The world’s best performing stock market is looking vulnerable after Beijing officials signaled they’re less comfortable about adding stimulus.
The CSI 300 Index of equities traded in Shanghai and Shenzhen sank 2.3 percent on Monday, its biggest loss in a month. Property developers led the plunge, along with companies reliant on consumer discretionary spending and so-called old economy shares such as banks and industrial companies.
After the CSI 300 surged almost 40 percent this year, investors have grown increasingly sensitive to whether the authorities will maintain the massive scale of stimulus seen in the first quarter. A statement late Friday from a meeting of the Politburo was interpreted by traders as meaning the economy is on a stable enough footing that extended support isn’t needed. Instead there was a focus on deleveraging and avoiding speculation in the housing market.
"People have come to a clear consensus that there won’t be any aggressive stimulus that floods the economy with excessive liquidity, indicating limited room for valuation recovery," said Dai Ming, a Shanghai-based fund manager with Hengsheng Asset Management Co. "The market is entering a consolidation period that may last one to two months."
The slump bodes ill for Hong Kong’s equity market, which has been closed since the end of Thursday for holidays and reopens on Tuesday.
China’s stock market has historically been driven by liquidity and momentum traders and any sense that these may dry up could act as a serious overhang. Equities slumped earlier this month amid concern the authorities would act to slow the increase in leverage in the market. The CSI 300 sank 4 percent on March 8 after investors took a rare sell rating from the nation’s largest brokerage as a sign that the government was unhappy about the speed of the rally.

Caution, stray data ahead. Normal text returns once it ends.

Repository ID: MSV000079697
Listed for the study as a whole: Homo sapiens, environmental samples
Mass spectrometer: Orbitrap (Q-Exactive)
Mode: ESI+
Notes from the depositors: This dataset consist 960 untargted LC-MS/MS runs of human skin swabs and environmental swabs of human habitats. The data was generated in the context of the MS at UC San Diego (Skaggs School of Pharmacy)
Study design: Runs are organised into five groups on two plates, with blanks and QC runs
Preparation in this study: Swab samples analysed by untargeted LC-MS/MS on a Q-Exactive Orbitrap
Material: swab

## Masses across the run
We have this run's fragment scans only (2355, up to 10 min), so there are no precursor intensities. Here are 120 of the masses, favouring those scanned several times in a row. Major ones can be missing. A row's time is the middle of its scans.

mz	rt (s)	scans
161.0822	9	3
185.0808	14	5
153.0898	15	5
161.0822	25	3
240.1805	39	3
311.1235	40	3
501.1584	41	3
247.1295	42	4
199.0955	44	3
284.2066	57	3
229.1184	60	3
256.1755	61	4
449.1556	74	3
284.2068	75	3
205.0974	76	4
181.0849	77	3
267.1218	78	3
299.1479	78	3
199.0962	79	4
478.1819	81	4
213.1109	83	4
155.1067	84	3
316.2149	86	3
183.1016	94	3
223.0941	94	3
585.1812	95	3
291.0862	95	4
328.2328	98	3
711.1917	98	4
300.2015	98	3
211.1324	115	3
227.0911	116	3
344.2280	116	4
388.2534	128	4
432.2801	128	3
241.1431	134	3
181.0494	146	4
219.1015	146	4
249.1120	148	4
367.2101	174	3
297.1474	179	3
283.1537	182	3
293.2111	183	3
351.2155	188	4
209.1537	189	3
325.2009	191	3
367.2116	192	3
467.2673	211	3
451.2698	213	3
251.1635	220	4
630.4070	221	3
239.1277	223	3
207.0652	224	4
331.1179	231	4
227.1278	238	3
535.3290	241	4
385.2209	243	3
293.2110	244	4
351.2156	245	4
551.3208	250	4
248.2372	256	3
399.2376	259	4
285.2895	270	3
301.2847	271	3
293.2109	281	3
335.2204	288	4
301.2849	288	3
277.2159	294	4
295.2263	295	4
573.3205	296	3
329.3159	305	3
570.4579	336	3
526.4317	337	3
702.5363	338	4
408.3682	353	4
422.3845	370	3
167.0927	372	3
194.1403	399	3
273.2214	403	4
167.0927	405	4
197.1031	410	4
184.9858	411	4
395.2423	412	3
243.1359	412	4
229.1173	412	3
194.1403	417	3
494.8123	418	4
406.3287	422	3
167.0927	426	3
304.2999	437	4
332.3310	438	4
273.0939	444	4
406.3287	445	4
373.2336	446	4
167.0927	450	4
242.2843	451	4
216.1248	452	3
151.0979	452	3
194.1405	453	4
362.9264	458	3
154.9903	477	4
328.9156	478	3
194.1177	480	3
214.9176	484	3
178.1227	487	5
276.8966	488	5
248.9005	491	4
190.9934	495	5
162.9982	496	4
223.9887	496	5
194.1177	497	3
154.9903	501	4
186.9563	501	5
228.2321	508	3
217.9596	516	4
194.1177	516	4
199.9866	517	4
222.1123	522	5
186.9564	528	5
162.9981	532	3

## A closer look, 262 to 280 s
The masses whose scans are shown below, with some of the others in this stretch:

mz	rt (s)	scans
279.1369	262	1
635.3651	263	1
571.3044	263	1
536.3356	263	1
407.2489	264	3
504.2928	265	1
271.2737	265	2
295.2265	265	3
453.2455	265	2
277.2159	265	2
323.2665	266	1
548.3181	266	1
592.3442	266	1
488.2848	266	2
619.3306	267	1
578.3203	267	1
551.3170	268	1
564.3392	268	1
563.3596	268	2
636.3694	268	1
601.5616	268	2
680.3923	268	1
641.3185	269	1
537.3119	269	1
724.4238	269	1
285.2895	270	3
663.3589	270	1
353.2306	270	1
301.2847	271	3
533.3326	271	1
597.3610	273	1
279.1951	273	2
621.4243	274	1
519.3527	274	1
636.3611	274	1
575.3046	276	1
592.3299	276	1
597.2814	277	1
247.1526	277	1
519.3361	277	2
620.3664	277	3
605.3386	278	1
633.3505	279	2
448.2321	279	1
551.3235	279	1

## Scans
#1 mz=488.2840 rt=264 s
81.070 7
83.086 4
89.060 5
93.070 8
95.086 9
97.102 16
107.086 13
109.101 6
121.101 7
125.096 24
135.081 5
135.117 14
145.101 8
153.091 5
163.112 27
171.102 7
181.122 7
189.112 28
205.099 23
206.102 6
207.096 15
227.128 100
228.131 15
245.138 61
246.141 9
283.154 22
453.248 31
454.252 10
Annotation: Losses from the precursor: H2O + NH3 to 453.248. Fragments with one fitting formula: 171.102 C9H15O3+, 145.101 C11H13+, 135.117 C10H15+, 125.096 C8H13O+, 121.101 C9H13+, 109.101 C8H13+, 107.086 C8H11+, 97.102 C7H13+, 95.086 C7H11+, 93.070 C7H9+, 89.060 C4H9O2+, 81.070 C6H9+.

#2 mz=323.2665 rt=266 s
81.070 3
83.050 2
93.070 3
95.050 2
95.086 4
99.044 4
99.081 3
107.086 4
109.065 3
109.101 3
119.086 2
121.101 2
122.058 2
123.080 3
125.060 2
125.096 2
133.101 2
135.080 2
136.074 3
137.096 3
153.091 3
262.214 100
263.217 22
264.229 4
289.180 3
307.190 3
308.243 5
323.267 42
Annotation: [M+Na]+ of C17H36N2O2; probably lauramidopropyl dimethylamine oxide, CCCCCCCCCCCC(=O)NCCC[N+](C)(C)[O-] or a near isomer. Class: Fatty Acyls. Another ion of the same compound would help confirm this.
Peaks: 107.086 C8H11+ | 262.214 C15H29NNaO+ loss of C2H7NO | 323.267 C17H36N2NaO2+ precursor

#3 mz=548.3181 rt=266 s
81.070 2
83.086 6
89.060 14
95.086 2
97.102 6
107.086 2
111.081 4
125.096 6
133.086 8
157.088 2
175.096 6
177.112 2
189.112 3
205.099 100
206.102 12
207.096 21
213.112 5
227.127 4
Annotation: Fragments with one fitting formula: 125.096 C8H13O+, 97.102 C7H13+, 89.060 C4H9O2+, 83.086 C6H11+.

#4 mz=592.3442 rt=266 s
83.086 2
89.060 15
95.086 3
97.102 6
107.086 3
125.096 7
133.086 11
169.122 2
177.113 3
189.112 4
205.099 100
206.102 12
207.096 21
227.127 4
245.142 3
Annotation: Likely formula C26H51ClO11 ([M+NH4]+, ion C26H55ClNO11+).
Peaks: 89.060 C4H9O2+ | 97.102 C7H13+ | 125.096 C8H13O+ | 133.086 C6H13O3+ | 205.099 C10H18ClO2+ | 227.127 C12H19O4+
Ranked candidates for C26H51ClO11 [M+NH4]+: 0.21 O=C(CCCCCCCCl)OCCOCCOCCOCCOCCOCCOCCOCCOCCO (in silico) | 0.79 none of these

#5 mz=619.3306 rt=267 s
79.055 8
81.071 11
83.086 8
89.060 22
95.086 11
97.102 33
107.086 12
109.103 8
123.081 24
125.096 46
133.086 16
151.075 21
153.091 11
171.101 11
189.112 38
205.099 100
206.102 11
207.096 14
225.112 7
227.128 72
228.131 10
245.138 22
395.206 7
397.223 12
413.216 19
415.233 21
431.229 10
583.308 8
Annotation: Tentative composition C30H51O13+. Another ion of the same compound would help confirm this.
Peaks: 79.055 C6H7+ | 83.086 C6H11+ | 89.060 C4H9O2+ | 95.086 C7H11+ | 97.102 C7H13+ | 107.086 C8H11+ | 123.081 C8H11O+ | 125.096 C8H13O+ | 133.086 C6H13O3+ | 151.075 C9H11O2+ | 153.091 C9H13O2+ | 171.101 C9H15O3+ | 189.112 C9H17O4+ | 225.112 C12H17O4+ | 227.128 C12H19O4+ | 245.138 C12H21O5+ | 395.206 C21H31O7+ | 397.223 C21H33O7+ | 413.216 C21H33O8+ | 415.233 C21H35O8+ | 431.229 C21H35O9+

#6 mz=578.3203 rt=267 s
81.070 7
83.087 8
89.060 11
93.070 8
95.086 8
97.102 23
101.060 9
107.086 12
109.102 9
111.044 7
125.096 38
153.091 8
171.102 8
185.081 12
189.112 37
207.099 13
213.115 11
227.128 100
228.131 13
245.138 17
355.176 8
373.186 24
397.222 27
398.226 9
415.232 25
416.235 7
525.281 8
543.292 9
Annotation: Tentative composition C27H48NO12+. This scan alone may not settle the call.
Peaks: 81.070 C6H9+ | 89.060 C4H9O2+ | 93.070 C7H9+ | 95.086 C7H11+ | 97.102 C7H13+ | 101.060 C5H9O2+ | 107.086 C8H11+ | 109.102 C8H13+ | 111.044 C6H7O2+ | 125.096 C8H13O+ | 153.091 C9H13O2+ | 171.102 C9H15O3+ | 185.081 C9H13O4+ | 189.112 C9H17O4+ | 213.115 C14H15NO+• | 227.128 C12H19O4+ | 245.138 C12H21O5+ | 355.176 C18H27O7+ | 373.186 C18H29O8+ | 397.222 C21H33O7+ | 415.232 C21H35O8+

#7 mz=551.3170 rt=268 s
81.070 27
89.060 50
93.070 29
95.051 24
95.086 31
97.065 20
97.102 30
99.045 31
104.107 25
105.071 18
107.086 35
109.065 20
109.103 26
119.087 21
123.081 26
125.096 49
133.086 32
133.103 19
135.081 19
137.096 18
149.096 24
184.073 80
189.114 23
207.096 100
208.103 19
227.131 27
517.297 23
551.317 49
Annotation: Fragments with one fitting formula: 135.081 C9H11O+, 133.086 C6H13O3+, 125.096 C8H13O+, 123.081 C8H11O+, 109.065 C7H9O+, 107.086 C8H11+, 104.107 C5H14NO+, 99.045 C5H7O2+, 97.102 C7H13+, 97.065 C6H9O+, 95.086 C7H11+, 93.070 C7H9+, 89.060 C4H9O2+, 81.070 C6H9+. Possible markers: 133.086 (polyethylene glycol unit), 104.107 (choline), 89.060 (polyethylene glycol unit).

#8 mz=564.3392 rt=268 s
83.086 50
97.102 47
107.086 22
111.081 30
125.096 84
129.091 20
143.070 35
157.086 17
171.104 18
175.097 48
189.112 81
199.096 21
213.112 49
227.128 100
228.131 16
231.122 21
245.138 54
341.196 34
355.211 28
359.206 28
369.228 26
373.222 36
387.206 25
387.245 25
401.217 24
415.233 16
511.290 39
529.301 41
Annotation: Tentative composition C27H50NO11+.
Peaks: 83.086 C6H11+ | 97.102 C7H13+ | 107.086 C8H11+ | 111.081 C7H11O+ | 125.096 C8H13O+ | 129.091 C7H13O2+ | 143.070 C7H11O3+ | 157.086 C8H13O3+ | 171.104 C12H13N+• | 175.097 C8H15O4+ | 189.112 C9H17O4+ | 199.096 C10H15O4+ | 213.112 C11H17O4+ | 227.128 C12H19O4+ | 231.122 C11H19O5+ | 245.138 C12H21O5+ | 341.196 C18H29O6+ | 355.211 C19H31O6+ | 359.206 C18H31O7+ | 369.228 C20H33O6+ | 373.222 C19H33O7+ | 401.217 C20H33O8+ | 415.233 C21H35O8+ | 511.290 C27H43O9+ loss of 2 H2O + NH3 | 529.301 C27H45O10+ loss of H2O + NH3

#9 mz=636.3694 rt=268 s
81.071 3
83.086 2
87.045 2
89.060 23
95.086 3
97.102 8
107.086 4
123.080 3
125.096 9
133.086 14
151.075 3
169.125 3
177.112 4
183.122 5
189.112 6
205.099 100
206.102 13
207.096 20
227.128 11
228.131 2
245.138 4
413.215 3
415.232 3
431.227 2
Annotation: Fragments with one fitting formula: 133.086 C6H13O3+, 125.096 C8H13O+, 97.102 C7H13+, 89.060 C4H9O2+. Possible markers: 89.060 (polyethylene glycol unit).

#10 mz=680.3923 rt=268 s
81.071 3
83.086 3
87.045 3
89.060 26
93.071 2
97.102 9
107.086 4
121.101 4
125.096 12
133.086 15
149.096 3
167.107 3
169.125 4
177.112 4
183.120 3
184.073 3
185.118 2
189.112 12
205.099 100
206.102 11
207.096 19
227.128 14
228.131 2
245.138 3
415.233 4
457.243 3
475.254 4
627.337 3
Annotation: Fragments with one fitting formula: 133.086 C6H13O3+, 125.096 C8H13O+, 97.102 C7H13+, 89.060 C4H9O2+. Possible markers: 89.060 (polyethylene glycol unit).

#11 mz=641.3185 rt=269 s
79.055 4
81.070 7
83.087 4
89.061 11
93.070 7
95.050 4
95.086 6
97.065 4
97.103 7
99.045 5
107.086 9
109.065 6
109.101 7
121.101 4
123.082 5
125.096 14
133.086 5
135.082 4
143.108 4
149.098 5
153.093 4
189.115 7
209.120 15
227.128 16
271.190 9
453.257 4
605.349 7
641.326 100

The central bank last week gave a signal that supply of cash would be less liberal, when it rolled over only half of the funds coming due through one of its longer-term policy tools, instead offering more seven-day money.
"The Politburo meeting showed that investors had gotten ahead of themselves," said Wang Zhihong, managing director at Whiterock Asset Management Co. The phrasing of the statement, and the implication that real estate may be targeted, has weakened sentiment, he said.
To be sure, analysts don’t expect China to shift to a significantly tighter stance, especially with rising pork prices boosting inflation. With the bond market weakening, stocks may still be a preferred alternative. The yield on 10-year government rose to 3.41 percent on Monday, poised for its highest close in five months.
"There is a bit of an overreaction" in equities, said Gerry Alfonso, director of international business department at Shenwan Hongyuan Group Co. "Keeping leverage at reasonable levels will be good for the real economy and in the long term for the stock market."
But with officials now showing concern about the risk of asset bubbles again, the days of making easy money on the stock market may be nearing an end. China’s equity market has added $2.5 trillion in market value since its low in October, and more than 50 companies on the CSI 300 have risen more than 50 percent this year, meaning there’s a lot of profit for some investors to pocket.
"The market lacks strong momentum to rise further," said Zhang Gang, a Shanghai-based strategist with Central China Securities Co. "Investors are now expecting a shift from unconventional stimulus policies we saw last year to more targeted measures to support the economy."